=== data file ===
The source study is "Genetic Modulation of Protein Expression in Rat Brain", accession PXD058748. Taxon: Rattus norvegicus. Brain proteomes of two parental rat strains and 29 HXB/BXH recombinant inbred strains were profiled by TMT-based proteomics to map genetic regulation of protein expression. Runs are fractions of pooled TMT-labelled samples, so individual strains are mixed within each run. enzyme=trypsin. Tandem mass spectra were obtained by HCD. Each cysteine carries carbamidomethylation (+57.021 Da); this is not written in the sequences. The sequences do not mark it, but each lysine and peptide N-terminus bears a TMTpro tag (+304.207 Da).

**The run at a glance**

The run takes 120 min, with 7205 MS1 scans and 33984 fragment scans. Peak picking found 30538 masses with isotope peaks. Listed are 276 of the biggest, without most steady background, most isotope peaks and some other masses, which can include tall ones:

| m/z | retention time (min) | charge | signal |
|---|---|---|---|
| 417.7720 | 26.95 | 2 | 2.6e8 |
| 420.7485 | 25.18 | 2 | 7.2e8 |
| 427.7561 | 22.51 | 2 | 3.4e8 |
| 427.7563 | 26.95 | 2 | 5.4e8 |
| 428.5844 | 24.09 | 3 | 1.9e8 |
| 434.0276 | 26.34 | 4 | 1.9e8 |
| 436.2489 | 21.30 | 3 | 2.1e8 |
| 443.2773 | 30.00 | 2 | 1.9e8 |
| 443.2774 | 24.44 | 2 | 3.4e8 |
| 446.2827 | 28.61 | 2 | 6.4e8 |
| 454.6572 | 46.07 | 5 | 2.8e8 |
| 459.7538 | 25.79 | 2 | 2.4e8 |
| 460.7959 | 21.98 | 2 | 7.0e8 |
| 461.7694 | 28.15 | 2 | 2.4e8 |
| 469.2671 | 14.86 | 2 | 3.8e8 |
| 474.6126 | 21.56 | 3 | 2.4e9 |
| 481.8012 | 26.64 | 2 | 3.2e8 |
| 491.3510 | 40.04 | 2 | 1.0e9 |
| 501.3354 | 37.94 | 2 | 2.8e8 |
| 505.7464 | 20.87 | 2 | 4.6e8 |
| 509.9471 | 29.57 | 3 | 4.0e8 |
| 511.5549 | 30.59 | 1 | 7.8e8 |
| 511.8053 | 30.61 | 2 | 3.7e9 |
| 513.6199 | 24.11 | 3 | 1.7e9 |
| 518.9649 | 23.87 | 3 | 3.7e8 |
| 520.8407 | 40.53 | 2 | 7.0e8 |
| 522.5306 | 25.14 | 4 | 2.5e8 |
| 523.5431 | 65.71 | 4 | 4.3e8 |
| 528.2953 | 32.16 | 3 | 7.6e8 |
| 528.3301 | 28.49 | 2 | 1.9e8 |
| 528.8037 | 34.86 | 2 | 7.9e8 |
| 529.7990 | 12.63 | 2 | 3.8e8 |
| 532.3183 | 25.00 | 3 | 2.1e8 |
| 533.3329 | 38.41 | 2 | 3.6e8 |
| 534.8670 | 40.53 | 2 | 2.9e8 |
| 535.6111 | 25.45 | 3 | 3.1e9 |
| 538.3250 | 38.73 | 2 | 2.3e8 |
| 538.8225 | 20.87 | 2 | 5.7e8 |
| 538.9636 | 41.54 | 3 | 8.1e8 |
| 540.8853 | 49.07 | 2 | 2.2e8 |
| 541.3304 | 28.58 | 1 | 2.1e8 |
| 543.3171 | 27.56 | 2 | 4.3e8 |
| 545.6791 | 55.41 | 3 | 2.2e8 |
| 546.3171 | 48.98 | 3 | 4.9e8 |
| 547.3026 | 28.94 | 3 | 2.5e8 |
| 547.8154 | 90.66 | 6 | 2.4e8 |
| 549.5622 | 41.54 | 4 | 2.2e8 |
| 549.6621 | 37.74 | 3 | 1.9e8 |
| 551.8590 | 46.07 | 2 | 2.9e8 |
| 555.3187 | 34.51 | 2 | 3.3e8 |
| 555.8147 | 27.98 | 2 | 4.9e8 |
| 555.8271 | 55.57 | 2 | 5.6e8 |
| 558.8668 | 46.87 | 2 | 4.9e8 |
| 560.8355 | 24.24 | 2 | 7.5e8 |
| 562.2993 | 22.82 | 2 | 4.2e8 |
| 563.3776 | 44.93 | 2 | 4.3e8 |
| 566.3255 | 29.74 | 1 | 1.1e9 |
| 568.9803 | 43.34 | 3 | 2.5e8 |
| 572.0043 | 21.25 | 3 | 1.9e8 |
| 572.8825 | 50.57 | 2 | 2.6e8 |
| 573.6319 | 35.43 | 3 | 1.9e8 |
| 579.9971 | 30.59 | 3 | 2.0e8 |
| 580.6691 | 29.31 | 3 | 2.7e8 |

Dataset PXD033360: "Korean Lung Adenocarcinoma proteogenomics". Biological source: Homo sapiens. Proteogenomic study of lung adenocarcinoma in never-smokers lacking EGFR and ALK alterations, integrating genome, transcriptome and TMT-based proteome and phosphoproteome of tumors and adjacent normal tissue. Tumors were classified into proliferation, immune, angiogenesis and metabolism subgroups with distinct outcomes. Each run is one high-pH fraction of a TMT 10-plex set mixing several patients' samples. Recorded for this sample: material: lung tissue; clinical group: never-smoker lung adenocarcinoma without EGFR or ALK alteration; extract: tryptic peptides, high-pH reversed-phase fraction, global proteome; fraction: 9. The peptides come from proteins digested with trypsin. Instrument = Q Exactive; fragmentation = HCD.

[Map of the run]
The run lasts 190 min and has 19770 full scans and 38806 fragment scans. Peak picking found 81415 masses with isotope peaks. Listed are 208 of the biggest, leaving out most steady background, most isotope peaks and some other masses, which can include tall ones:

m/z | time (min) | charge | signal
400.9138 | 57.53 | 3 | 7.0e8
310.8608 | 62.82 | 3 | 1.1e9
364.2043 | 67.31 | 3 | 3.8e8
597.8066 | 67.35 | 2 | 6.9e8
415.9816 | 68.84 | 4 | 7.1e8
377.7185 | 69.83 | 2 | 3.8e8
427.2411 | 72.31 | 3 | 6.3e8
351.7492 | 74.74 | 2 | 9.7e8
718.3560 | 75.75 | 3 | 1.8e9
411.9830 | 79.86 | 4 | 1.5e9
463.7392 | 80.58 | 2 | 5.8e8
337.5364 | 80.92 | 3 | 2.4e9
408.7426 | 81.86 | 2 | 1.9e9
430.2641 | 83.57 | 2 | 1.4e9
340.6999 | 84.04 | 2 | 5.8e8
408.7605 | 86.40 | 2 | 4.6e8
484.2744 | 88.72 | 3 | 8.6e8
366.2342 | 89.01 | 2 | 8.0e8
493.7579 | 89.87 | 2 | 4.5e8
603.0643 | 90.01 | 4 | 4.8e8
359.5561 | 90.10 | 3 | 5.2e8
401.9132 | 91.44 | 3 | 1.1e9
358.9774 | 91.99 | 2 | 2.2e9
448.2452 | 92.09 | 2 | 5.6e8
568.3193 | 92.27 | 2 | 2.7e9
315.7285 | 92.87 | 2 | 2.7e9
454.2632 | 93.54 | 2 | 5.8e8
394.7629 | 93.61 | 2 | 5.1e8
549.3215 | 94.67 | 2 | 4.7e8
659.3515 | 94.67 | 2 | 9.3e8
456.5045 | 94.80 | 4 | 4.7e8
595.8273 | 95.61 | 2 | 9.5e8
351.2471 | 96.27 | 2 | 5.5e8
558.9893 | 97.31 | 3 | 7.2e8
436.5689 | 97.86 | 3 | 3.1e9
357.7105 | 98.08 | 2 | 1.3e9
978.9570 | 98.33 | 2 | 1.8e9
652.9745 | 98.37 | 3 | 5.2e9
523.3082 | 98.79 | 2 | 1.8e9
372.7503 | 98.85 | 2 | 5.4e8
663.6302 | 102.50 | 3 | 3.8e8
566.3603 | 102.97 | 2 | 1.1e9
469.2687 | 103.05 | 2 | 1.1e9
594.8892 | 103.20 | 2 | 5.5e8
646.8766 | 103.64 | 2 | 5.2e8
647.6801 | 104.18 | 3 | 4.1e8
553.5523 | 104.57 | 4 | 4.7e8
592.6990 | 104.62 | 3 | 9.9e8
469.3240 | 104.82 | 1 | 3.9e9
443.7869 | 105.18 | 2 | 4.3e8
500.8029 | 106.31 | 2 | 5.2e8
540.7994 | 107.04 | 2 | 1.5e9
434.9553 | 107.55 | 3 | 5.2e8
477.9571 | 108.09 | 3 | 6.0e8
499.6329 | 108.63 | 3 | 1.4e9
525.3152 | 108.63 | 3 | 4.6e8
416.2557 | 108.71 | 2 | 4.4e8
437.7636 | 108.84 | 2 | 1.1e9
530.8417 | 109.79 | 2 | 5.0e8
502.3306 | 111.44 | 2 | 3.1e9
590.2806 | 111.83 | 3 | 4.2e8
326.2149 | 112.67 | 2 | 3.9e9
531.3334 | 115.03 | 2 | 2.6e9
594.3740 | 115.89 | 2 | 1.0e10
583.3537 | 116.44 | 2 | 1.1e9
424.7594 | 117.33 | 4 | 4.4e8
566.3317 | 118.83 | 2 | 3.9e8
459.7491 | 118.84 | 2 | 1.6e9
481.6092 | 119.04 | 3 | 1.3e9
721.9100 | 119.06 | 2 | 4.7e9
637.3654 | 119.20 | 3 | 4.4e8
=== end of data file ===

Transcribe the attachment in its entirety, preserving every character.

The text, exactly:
The source study is "Genetic Modulation of Protein Expression in Rat Brain", accession PXD058748. Taxon: Rattus norvegicus. Brain proteomes of two parental rat strains and 29 HXB/BXH recombinant inbred strains were profiled by TMT-based proteomics to map genetic regulation of protein expression. Runs are fractions of pooled TMT-labelled samples, so individual strains are mixed within each run. enzyme=trypsin. Tandem mass spectra were obtained by HCD. Each cysteine carries carbamidomethylation (+57.021 Da); this is not written in the sequences. The sequences do not mark it, but each lysine and peptide N-terminus bears a TMTpro tag (+304.207 Da).

**The run at a glance**

The run takes 120 min, with 7205 MS1 scans and 33984 fragment scans. Peak picking found 30538 masses with isotope peaks. Listed are 276 of the biggest, without most steady background, most isotope peaks and some other masses, which can include tall ones:

| m/z | retention time (min) | charge | signal |
|---|---|---|---|
| 417.7720 | 26.95 | 2 | 2.6e8 |
| 420.7485 | 25.18 | 2 | 7.2e8 |
| 427.7561 | 22.51 | 2 | 3.4e8 |
| 427.7563 | 26.95 | 2 | 5.4e8 |
| 428.5844 | 24.09 | 3 | 1.9e8 |
| 434.0276 | 26.34 | 4 | 1.9e8 |
| 436.2489 | 21.30 | 3 | 2.1e8 |
| 443.2773 | 30.00 | 2 | 1.9e8 |
| 443.2774 | 24.44 | 2 | 3.4e8 |
| 446.2827 | 28.61 | 2 | 6.4e8 |
| 454.6572 | 46.07 | 5 | 2.8e8 |
| 459.7538 | 25.79 | 2 | 2.4e8 |
| 460.7959 | 21.98 | 2 | 7.0e8 |
| 461.7694 | 28.15 | 2 | 2.4e8 |
| 469.2671 | 14.86 | 2 | 3.8e8 |
| 474.6126 | 21.56 | 3 | 2.4e9 |
| 481.8012 | 26.64 | 2 | 3.2e8 |
| 491.3510 | 40.04 | 2 | 1.0e9 |
| 501.3354 | 37.94 | 2 | 2.8e8 |
| 505.7464 | 20.87 | 2 | 4.6e8 |
| 509.9471 | 29.57 | 3 | 4.0e8 |
| 511.5549 | 30.59 | 1 | 7.8e8 |
| 511.8053 | 30.61 | 2 | 3.7e9 |
| 513.6199 | 24.11 | 3 | 1.7e9 |
| 518.9649 | 23.87 | 3 | 3.7e8 |
| 520.8407 | 40.53 | 2 | 7.0e8 |
| 522.5306 | 25.14 | 4 | 2.5e8 |
| 523.5431 | 65.71 | 4 | 4.3e8 |
| 528.2953 | 32.16 | 3 | 7.6e8 |
| 528.3301 | 28.49 | 2 | 1.9e8 |
| 528.8037 | 34.86 | 2 | 7.9e8 |
| 529.7990 | 12.63 | 2 | 3.8e8 |
| 532.3183 | 25.00 | 3 | 2.1e8 |
| 533.3329 | 38.41 | 2 | 3.6e8 |
| 534.8670 | 40.53 | 2 | 2.9e8 |
| 535.6111 | 25.45 | 3 | 3.1e9 |
| 538.3250 | 38.73 | 2 | 2.3e8 |
| 538.8225 | 20.87 | 2 | 5.7e8 |
| 538.9636 | 41.54 | 3 | 8.1e8 |
| 540.8853 | 49.07 | 2 | 2.2e8 |
| 541.3304 | 28.58 | 1 | 2.1e8 |
| 543.3171 | 27.56 | 2 | 4.3e8 |
| 545.6791 | 55.41 | 3 | 2.2e8 |
| 546.3171 | 48.98 | 3 | 4.9e8 |
| 547.3026 | 28.94 | 3 | 2.5e8 |
| 547.8154 | 90.66 | 6 | 2.4e8 |
| 549.5622 | 41.54 | 4 | 2.2e8 |
| 549.6621 | 37.74 | 3 | 1.9e8 |
| 551.8590 | 46.07 | 2 | 2.9e8 |
| 555.3187 | 34.51 | 2 | 3.3e8 |
| 555.8147 | 27.98 | 2 | 4.9e8 |
| 555.8271 | 55.57 | 2 | 5.6e8 |
| 558.8668 | 46.87 | 2 | 4.9e8 |
| 560.8355 | 24.24 | 2 | 7.5e8 |
| 562.2993 | 22.82 | 2 | 4.2e8 |
| 563.3776 | 44.93 | 2 | 4.3e8 |
| 566.3255 | 29.74 | 1 | 1.1e9 |
| 568.9803 | 43.34 | 3 | 2.5e8 |
| 572.0043 | 21.25 | 3 | 1.9e8 |
| 572.8825 | 50.57 | 2 | 2.6e8 |
| 573.6319 | 35.43 | 3 | 1.9e8 |
| 579.9971 | 30.59 | 3 | 2.0e8 |
| 580.6691 | 29.31 | 3 | 2.7e8 |

Dataset PXD033360: "Korean Lung Adenocarcinoma proteogenomics". Biological source: Homo sapiens. Proteogenomic study of lung adenocarcinoma in never-smokers lacking EGFR and ALK alterations, integrating genome, transcriptome and TMT-based proteome and phosphoproteome of tumors and adjacent normal tissue. Tumors were classified into proliferation, immune, angiogenesis and metabolism subgroups with distinct outcomes. Each run is one high-pH fraction of a TMT 10-plex set mixing several patients' samples. Recorded for this sample: material: lung tissue; clinical group: never-smoker lung adenocarcinoma without EGFR or ALK alteration; extract: tryptic peptides, high-pH reversed-phase fraction, global proteome; fraction: 9. The peptides come from proteins digested with trypsin. Instrument = Q Exactive; fragmentation = HCD.

[Map of the run]
The run lasts 190 min and has 19770 full scans and 38806 fragment scans. Peak picking found 81415 masses with isotope peaks. Listed are 208 of the biggest, leaving out most steady background, most isotope peaks and some other masses, which can include tall ones:

m/z | time (min) | charge | signal
400.9138 | 57.53 | 3 | 7.0e8
310.8608 | 62.82 | 3 | 1.1e9
364.2043 | 67.31 | 3 | 3.8e8
597.8066 | 67.35 | 2 | 6.9e8
415.9816 | 68.84 | 4 | 7.1e8
377.7185 | 69.83 | 2 | 3.8e8
427.2411 | 72.31 | 3 | 6.3e8
351.7492 | 74.74 | 2 | 9.7e8
718.3560 | 75.75 | 3 | 1.8e9
411.9830 | 79.86 | 4 | 1.5e9
463.7392 | 80.58 | 2 | 5.8e8
337.5364 | 80.92 | 3 | 2.4e9
408.7426 | 81.86 | 2 | 1.9e9
430.2641 | 83.57 | 2 | 1.4e9
340.6999 | 84.04 | 2 | 5.8e8
408.7605 | 86.40 | 2 | 4.6e8
484.2744 | 88.72 | 3 | 8.6e8
366.2342 | 89.01 | 2 | 8.0e8
493.7579 | 89.87 | 2 | 4.5e8
603.0643 | 90.01 | 4 | 4.8e8
359.5561 | 90.10 | 3 | 5.2e8
401.9132 | 91.44 | 3 | 1.1e9
358.9774 | 91.99 | 2 | 2.2e9
448.2452 | 92.09 | 2 | 5.6e8
568.3193 | 92.27 | 2 | 2.7e9
315.7285 | 92.87 | 2 | 2.7e9
454.2632 | 93.54 | 2 | 5.8e8
394.7629 | 93.61 | 2 | 5.1e8
549.3215 | 94.67 | 2 | 4.7e8
659.3515 | 94.67 | 2 | 9.3e8
456.5045 | 94.80 | 4 | 4.7e8
595.8273 | 95.61 | 2 | 9.5e8
351.2471 | 96.27 | 2 | 5.5e8
558.9893 | 97.31 | 3 | 7.2e8
436.5689 | 97.86 | 3 | 3.1e9
357.7105 | 98.08 | 2 | 1.3e9
978.9570 | 98.33 | 2 | 1.8e9
652.9745 | 98.37 | 3 | 5.2e9
523.3082 | 98.79 | 2 | 1.8e9
372.7503 | 98.85 | 2 | 5.4e8
663.6302 | 102.50 | 3 | 3.8e8
566.3603 | 102.97 | 2 | 1.1e9
469.2687 | 103.05 | 2 | 1.1e9
594.8892 | 103.20 | 2 | 5.5e8
646.8766 | 103.64 | 2 | 5.2e8
647.6801 | 104.18 | 3 | 4.1e8
553.5523 | 104.57 | 4 | 4.7e8
592.6990 | 104.62 | 3 | 9.9e8
469.3240 | 104.82 | 1 | 3.9e9
443.7869 | 105.18 | 2 | 4.3e8
500.8029 | 106.31 | 2 | 5.2e8
540.7994 | 107.04 | 2 | 1.5e9
434.9553 | 107.55 | 3 | 5.2e8
477.9571 | 108.09 | 3 | 6.0e8
499.6329 | 108.63 | 3 | 1.4e9
525.3152 | 108.63 | 3 | 4.6e8
416.2557 | 108.71 | 2 | 4.4e8
437.7636 | 108.84 | 2 | 1.1e9
530.8417 | 109.79 | 2 | 5.0e8
502.3306 | 111.44 | 2 | 3.1e9
590.2806 | 111.83 | 3 | 4.2e8
326.2149 | 112.67 | 2 | 3.9e9
531.3334 | 115.03 | 2 | 2.6e9
594.3740 | 115.89 | 2 | 1.0e10
583.3537 | 116.44 | 2 | 1.1e9
424.7594 | 117.33 | 4 | 4.4e8
566.3317 | 118.83 | 2 | 3.9e8
459.7491 | 118.84 | 2 | 1.6e9
481.6092 | 119.04 | 3 | 1.3e9
721.9100 | 119.06 | 2 | 4.7e9
637.3654 | 119.20 | 3 | 4.4e8